Small businesses have much to gain from strong, creative and long-term partnerships. It is often believed that partnerships are only for big corporations that have the manpower and the money to invest in the relationship. Another belief is that partnerships are primarily driven for marketing purposes.
Though both beliefs are correct, they do not capture the benefits for most small businesses. This article aims to help the small business owner decide if a partnership is valuable and what comes in play when it is.
Part 1 was published last week and listed the most quoted advantages of having a partnership before diving into the four steps any small business should take before talking publicly about wanting or having partnerships.
The first step was to understand your market position with the handy tip to create a simple SWOT analysis and the second step to know the kind of partnership you want. This week’s article covers step three and four: selecting the right partner and keeping a strong relationship.
Step 3. Select the right partner
There’s a lot of ground to cover when selecting the right business partner. With the information you have about yourself, it is now time to uncover more data about potential partners. Start finding small businesses via the following channels:
- Professional and industry specific organization and associations
- Business vendors that you already use or you know others use in your industry
- Ask others and get references
Before approaching these businesses, make sure they have the resources you need such as human, in-kind, financial and knowledge. This is what I call the technical side of finding your partner. Next comes the valuable side that is focused on ensuring there is synergy and alignment in how you want to work together and what you want to achieve.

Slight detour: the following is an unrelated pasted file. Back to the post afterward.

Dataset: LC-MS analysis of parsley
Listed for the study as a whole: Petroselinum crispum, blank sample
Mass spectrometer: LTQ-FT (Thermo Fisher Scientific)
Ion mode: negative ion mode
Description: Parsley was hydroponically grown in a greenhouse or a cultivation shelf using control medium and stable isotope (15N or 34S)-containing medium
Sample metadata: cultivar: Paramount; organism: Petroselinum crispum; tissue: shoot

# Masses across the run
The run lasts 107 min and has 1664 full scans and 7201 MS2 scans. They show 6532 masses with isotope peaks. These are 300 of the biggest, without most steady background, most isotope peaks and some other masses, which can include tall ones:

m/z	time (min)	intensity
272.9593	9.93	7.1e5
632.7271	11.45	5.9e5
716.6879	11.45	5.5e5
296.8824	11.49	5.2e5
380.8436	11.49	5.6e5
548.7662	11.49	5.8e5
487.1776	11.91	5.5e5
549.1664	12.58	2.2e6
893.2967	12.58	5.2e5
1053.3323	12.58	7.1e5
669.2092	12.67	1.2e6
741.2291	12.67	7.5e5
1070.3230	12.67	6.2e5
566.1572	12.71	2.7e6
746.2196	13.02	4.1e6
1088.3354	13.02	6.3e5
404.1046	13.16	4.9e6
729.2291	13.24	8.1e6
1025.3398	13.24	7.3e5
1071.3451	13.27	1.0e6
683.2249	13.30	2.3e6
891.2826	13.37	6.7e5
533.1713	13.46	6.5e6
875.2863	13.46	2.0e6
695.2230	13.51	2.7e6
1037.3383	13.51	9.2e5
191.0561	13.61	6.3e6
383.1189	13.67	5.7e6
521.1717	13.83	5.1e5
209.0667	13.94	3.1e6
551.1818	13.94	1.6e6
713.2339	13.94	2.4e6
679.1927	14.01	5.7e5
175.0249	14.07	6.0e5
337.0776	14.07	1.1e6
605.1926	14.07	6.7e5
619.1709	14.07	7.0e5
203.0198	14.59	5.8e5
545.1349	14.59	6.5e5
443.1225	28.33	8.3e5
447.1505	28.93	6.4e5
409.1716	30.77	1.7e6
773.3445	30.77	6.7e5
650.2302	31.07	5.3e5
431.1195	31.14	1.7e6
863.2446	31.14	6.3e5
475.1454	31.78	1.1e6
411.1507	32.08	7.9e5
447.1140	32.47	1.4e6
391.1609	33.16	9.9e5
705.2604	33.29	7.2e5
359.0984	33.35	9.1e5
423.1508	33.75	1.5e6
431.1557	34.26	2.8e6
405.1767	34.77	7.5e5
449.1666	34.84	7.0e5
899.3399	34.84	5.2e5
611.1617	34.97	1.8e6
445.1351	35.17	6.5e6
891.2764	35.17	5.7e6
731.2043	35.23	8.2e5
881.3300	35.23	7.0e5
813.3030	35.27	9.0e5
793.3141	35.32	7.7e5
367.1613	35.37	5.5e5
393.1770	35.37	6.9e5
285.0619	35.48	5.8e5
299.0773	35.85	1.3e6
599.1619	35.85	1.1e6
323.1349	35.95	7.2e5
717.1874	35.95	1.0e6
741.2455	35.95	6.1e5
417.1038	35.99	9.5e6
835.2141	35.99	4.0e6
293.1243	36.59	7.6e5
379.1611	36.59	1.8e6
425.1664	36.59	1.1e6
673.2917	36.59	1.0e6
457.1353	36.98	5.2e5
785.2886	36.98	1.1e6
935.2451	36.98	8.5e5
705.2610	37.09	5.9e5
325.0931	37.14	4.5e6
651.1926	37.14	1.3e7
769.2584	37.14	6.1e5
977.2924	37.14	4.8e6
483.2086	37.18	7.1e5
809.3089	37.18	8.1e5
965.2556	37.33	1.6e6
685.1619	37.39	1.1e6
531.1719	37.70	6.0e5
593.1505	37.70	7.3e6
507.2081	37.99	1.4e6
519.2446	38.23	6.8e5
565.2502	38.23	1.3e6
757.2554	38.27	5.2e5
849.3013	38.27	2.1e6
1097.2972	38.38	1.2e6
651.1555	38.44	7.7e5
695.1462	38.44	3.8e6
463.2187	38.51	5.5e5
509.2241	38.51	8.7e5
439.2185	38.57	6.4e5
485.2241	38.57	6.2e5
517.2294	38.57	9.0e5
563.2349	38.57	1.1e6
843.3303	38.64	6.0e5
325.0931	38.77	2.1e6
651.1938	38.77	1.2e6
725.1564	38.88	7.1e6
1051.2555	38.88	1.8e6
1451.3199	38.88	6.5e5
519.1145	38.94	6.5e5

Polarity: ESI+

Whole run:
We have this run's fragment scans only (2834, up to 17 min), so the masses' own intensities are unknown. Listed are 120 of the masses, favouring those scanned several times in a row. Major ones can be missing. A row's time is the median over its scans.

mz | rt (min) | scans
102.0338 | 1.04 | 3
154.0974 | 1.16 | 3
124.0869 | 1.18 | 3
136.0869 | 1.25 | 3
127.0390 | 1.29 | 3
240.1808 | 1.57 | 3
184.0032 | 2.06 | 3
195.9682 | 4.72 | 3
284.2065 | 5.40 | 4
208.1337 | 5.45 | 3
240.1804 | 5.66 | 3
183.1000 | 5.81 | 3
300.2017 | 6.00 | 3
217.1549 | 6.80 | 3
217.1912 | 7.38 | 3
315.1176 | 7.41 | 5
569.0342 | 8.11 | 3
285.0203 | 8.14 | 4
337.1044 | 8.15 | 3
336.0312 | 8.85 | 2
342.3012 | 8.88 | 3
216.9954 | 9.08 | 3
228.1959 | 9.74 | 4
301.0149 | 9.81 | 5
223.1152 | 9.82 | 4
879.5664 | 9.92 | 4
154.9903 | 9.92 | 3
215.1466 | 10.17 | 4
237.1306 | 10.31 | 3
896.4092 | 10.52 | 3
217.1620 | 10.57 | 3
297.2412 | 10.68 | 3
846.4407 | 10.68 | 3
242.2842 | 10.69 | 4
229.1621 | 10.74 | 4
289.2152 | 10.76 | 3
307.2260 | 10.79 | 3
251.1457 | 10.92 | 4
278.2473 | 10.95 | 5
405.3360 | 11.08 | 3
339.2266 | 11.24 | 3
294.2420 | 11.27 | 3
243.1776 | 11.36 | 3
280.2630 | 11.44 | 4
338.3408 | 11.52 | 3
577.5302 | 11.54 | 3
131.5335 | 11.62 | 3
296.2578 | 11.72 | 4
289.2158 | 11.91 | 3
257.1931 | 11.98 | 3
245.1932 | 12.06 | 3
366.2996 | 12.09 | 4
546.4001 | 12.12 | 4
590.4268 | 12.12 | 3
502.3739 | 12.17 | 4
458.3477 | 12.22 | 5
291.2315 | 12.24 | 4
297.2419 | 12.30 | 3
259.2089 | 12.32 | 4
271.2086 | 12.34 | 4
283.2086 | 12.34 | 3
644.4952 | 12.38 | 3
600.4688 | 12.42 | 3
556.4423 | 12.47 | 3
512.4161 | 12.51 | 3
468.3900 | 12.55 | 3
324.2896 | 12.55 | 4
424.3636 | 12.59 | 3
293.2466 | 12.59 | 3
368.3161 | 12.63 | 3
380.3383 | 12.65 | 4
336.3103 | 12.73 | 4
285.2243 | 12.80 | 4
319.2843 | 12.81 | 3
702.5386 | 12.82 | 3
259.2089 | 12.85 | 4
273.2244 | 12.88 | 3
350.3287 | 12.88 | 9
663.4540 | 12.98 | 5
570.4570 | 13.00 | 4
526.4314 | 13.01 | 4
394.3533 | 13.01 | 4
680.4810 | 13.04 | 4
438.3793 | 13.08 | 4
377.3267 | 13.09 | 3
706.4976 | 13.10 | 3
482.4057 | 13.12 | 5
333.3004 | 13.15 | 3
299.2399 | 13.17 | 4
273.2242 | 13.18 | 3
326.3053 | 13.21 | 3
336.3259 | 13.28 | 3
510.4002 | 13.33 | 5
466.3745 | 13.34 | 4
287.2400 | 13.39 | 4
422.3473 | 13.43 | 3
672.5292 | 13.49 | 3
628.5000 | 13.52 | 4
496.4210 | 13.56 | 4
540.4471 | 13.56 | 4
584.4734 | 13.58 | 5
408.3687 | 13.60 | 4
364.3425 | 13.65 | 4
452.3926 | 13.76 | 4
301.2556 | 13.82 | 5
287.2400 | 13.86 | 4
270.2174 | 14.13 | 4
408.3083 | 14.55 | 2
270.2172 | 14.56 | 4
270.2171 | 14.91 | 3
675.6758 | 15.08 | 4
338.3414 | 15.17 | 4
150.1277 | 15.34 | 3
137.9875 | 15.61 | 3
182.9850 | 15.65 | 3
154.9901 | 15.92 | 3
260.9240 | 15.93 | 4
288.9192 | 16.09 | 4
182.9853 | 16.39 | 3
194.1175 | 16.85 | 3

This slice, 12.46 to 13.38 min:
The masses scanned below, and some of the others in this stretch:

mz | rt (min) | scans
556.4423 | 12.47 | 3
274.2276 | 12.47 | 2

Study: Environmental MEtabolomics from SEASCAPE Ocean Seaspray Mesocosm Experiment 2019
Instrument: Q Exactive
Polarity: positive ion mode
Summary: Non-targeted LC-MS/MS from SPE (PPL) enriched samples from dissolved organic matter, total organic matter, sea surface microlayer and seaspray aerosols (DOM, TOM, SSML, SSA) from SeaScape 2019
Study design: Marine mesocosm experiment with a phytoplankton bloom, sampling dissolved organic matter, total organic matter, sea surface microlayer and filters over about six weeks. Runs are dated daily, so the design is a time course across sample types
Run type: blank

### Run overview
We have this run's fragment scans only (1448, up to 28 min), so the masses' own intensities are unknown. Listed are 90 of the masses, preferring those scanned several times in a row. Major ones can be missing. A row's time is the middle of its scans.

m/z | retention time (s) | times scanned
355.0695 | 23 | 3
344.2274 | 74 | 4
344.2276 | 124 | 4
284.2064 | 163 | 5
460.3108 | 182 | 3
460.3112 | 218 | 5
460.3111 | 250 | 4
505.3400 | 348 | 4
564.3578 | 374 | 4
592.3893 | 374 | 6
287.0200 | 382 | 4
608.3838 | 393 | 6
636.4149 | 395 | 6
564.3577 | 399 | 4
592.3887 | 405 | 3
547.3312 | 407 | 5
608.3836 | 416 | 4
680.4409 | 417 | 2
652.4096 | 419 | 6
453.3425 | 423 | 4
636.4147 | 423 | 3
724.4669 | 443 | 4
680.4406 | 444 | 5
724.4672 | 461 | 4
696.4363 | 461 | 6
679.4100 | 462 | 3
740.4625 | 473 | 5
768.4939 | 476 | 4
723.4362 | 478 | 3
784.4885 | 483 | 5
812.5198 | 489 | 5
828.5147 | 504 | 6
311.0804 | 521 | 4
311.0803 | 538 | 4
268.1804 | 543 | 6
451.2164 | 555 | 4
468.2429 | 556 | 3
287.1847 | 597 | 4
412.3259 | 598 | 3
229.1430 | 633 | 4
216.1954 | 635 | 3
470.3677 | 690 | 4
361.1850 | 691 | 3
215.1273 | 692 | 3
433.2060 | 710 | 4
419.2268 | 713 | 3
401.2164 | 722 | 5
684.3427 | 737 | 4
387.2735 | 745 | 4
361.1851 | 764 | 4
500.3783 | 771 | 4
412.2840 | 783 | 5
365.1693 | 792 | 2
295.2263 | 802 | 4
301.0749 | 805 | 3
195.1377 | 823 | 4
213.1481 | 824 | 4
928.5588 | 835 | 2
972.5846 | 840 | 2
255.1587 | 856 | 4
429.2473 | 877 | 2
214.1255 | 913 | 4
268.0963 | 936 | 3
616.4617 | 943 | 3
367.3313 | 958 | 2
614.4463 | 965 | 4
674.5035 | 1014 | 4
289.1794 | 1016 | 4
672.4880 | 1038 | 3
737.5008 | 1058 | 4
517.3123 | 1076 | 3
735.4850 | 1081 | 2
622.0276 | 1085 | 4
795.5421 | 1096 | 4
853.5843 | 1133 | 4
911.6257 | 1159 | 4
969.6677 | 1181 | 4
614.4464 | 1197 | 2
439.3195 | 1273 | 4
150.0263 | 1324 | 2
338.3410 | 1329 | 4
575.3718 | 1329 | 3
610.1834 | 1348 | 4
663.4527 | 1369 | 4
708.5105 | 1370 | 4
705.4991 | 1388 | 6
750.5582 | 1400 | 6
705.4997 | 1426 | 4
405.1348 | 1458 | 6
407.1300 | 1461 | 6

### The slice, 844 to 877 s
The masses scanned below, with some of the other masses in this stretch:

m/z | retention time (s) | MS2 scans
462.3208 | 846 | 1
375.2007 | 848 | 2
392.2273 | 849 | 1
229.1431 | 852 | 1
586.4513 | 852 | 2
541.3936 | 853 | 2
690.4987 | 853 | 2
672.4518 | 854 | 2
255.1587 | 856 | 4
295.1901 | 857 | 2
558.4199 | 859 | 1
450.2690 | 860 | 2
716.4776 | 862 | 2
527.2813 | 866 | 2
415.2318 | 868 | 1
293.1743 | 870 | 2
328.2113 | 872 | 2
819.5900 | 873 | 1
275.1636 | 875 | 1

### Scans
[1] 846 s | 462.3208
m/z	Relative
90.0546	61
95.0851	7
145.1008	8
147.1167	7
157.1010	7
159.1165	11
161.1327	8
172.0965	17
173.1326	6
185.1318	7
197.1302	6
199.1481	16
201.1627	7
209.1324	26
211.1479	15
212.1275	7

It is useful at this point to create a Venn diagram that shows who scores high on your list. Seek out if the small businesses scoring high are interested and have an open mind. The biggest tip I can give you is to make sure you don’t sell yourself short and have a signed partnership agreement.
Step 4. Keep the partnership going
So, you got yourself a partner – now what? Depending on the type of partnership, you will for example focus on creating events or developing discounts.
The biggest hurdle at this point is that trust is not yet a given. Having a formal agreement is great, but is not the same as communicating as often as you can and as transparent as possible. Key to trust is to make sure you provide the sweat equity as promised and show true leadership.
Manage expectations and discuss evaluation early on. You need success indicators to evaluate on an ongoing basis that benefit all parties of the small business partnership.
If you haven’t read part one yet, I suggest you do so now to have a more complete picture.